In contrast to S corporations and C corporations, a sole proprietor will not issue the owner a wage on W-2. This is one of the reasons they are very simple and easy to administer.

Sole proprietors are typically used if you receive business income in your name or have an LLC taxed as a disregarded entity.

Here’s a summary of the critical aspects of sole proprietors

  • They don’t file a separate tax return. The income and expenses are included on Schedule C and filed with the 1040 personal tax return.
  • The entire net profit is subject to Social Security and Medicare employment taxes.
  • Sole proprietors do not issue W-2s to the owners.


C-corporations are similar to S-corporations, as owners who work in the business must receive W-2s based on reasonable compensation. This W-2 is used for retirement plan purposes.

But C-corporations have one significant difference. They are not pass-through entities. The owner will not include the profit from the C-corporation on their individual tax return.

The C-Corp. is a self-contained taxable entity. So, it pays its own income tax on profits and does not directly tie to the business owner.

However, C-corporations are subject to double taxation. They are taxed once on their profits and then again to the owner if (or when) a dividend is distributed from the C-corporation to the individual.

As a result of the double taxation, they are used sparingly with small businesses. They are typically used for larger companies with many shareholders.

But they can work out well for business owners who want fringe benefits. C-corporations can offer many types of fringe benefit plans relating to education, medical, and other benefits. If fringe benefits are something you are seeking, then a C-corporation could make a lot of sense for you.


The other entity that we see is the partnership entity. These companies file a partnership tax return using Form 1065.

A partnership is required when two or more owners go into business together. It is sort of like a Schedule C for two people.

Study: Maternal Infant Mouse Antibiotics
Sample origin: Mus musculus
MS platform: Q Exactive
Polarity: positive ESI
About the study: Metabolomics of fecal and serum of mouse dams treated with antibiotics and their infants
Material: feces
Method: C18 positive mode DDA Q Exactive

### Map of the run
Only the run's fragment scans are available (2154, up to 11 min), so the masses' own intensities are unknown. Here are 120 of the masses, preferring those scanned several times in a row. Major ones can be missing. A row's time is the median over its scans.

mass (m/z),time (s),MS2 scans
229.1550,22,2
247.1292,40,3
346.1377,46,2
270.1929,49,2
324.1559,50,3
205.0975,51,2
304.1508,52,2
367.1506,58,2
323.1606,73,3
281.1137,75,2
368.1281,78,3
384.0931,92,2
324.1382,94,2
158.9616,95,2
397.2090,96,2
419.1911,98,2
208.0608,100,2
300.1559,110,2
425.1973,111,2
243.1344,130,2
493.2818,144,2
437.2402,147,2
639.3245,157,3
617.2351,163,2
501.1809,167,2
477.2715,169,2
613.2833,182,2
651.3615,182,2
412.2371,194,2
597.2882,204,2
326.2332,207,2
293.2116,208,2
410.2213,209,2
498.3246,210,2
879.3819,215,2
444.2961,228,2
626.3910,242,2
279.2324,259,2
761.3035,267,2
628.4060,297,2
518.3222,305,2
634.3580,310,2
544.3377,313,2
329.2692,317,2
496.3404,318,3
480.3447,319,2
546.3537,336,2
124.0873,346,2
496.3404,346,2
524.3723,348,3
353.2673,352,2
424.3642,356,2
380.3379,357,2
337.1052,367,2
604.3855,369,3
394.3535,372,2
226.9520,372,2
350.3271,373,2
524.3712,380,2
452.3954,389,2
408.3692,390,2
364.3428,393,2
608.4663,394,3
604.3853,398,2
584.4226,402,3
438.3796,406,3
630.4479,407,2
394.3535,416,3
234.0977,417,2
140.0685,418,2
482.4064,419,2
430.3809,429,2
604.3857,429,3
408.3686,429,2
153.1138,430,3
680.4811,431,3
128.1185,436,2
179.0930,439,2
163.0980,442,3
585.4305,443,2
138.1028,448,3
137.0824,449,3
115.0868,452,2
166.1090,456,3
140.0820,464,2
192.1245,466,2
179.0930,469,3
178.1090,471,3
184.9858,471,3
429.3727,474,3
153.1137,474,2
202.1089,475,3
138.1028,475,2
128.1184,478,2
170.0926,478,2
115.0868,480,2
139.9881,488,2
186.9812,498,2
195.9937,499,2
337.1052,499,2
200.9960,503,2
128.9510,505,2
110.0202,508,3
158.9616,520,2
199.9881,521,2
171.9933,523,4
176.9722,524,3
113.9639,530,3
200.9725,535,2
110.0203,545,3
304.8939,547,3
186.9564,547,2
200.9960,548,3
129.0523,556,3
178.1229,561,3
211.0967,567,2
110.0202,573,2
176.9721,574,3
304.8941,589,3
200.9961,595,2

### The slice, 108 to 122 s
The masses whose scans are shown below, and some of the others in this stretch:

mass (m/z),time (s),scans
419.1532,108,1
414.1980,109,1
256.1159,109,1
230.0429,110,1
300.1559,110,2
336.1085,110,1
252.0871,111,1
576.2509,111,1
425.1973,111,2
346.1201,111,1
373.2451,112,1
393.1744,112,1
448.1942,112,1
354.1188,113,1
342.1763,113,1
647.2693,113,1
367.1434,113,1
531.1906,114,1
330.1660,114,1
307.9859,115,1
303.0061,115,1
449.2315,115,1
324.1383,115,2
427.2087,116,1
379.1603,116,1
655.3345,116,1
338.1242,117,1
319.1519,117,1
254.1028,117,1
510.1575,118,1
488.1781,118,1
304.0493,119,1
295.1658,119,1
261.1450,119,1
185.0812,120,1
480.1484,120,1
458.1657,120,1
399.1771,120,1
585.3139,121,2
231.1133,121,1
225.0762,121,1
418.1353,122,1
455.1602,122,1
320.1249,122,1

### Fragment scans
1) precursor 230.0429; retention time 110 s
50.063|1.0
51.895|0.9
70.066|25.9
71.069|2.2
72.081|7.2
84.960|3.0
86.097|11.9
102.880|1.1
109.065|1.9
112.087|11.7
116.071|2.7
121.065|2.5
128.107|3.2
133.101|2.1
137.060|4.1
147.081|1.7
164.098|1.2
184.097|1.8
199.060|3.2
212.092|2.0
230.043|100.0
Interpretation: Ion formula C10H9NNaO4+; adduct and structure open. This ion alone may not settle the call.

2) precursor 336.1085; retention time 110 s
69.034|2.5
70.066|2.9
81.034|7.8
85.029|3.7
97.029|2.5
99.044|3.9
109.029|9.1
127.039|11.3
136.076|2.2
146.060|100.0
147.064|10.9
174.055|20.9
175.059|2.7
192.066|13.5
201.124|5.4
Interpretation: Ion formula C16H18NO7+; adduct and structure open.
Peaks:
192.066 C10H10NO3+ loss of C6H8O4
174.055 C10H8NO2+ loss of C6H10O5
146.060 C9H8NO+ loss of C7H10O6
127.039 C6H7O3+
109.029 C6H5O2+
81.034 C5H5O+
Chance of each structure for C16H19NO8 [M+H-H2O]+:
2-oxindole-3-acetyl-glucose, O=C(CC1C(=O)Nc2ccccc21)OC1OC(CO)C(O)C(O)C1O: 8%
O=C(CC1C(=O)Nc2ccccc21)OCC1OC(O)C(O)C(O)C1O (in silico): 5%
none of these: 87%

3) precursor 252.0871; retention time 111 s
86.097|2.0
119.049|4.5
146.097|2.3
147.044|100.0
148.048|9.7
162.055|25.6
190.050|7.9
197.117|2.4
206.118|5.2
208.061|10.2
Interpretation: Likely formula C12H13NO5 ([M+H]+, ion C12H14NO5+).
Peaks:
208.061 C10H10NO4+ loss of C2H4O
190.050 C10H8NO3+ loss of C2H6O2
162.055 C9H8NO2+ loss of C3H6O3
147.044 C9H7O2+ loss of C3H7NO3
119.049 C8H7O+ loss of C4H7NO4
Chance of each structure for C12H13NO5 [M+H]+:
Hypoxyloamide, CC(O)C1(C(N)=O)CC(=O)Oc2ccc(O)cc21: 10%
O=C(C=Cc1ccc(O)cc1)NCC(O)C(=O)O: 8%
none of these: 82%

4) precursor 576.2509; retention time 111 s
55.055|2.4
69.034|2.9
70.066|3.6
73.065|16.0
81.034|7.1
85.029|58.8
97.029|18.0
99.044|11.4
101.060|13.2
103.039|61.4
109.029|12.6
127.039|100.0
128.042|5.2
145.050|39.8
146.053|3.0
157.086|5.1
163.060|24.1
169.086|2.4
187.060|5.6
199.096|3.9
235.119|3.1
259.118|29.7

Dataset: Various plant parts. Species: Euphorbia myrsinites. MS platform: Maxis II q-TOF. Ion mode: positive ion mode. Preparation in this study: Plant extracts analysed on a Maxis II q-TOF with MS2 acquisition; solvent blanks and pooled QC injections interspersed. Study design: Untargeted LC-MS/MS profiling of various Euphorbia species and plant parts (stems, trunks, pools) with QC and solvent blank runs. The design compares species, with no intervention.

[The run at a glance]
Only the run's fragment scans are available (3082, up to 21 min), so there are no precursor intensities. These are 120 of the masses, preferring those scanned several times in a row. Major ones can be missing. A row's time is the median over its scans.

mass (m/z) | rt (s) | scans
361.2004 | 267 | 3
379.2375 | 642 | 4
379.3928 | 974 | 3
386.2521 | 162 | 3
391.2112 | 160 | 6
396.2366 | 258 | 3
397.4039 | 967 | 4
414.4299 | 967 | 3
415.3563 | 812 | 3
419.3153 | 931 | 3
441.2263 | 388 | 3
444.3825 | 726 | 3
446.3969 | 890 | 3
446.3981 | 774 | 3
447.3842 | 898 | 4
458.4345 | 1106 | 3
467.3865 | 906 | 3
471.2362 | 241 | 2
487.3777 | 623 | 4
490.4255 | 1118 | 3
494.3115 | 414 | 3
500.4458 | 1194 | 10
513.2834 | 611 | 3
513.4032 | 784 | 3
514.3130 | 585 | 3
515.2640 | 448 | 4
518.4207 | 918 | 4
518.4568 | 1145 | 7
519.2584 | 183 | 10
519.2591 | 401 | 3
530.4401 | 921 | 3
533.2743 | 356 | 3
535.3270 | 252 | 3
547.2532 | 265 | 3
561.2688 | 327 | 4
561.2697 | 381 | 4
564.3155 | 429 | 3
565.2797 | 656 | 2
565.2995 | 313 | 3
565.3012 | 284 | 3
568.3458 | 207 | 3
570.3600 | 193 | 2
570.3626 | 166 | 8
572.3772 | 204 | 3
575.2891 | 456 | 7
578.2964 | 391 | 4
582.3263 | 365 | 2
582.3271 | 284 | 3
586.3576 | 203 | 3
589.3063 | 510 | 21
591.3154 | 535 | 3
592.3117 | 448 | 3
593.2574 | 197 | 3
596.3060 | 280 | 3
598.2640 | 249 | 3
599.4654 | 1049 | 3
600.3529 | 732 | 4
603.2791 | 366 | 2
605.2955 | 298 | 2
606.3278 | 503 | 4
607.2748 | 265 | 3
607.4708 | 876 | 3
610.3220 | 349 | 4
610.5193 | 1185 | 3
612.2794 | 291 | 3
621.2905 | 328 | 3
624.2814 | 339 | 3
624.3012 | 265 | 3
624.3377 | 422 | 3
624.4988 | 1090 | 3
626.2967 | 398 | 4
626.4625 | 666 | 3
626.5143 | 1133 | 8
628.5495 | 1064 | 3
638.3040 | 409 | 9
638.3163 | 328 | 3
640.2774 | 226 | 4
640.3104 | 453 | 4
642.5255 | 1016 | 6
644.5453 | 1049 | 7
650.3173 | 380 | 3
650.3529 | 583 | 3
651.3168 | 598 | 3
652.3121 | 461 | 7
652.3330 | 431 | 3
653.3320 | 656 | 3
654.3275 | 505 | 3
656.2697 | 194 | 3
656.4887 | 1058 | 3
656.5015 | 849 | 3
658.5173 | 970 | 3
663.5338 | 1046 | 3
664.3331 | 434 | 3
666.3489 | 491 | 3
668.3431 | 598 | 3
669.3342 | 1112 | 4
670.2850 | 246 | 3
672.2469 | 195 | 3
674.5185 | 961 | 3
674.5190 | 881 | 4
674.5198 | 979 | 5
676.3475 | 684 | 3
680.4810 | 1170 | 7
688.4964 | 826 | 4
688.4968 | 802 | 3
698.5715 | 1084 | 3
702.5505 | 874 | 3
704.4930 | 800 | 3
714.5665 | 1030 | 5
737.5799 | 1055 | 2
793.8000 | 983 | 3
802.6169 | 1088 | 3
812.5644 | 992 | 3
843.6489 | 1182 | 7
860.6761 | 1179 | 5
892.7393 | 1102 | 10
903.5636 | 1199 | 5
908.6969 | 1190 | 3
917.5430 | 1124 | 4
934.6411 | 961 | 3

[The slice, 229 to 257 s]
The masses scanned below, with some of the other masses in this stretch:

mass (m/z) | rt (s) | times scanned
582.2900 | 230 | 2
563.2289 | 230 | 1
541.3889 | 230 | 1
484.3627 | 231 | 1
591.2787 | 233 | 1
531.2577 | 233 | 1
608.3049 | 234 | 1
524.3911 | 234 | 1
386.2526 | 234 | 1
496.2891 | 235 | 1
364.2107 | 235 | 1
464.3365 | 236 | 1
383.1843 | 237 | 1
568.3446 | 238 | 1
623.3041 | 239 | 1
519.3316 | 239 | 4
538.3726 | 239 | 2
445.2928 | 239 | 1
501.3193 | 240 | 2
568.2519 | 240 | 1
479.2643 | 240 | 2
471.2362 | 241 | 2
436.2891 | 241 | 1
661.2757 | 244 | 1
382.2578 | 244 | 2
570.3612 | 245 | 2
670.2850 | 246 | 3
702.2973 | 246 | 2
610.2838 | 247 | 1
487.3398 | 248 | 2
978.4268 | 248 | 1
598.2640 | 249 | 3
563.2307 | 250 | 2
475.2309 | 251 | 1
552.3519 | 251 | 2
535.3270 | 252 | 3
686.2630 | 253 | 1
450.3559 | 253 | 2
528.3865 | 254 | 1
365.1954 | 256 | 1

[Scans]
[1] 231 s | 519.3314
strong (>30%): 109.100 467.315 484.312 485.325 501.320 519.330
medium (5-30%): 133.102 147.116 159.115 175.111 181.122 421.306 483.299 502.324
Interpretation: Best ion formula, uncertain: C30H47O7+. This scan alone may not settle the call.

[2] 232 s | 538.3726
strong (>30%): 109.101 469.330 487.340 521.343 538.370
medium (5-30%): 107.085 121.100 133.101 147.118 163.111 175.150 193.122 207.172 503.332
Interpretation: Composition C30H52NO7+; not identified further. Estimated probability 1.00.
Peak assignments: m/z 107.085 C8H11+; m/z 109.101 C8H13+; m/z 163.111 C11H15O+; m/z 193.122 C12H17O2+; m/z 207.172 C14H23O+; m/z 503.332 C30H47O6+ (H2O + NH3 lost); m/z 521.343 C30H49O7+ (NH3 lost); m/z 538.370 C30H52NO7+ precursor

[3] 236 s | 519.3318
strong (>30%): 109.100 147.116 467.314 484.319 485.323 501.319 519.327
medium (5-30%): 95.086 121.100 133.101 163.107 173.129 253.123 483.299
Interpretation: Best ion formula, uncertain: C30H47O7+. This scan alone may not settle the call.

Just like an S corporation, it is called a pass-through entity. The company’s profits are included on the individual partner’s tax returns.

But contrary to an S corporation, partners and partnerships are not issued W-2s. They do receive guaranteed payments, and generally, the profit from the company is subject to employment taxes assuming they work in the business.

The partnership issues schedule K-1 to each of the partners. There is a box on the K-1 that shows ordinary income. But more importantly, another box determines how much of that income is self-employment income. This critical box determines how much they can contribute to a plan. The partnership has to allocate self-employment income to the partners for them to be eligible for a retirement plan.

Here is a summary of the partnership taxation:

  • A partnership is when two or more people enter into business together, and it is not classified as an S corporation or a C corporation. It can also be an LLC with more than one member.
  • Like S corporations, partnerships are pass-through entities. But unlike S- corporations, partnerships do not issue W-2s to partners working in the business.
  • In order to contribute to a retirement plan, the partnership has to identify income as self-employment income to the partner.

Final thoughts

Hopefully, you’ve learned a little about entity types and how they work with various retirement plans. Business owners must understand how they’re taxed and how this taxation impacts their retirement plans.

Ensure that your retirement goals are included in any decisions about entity structures.

Paul Sundin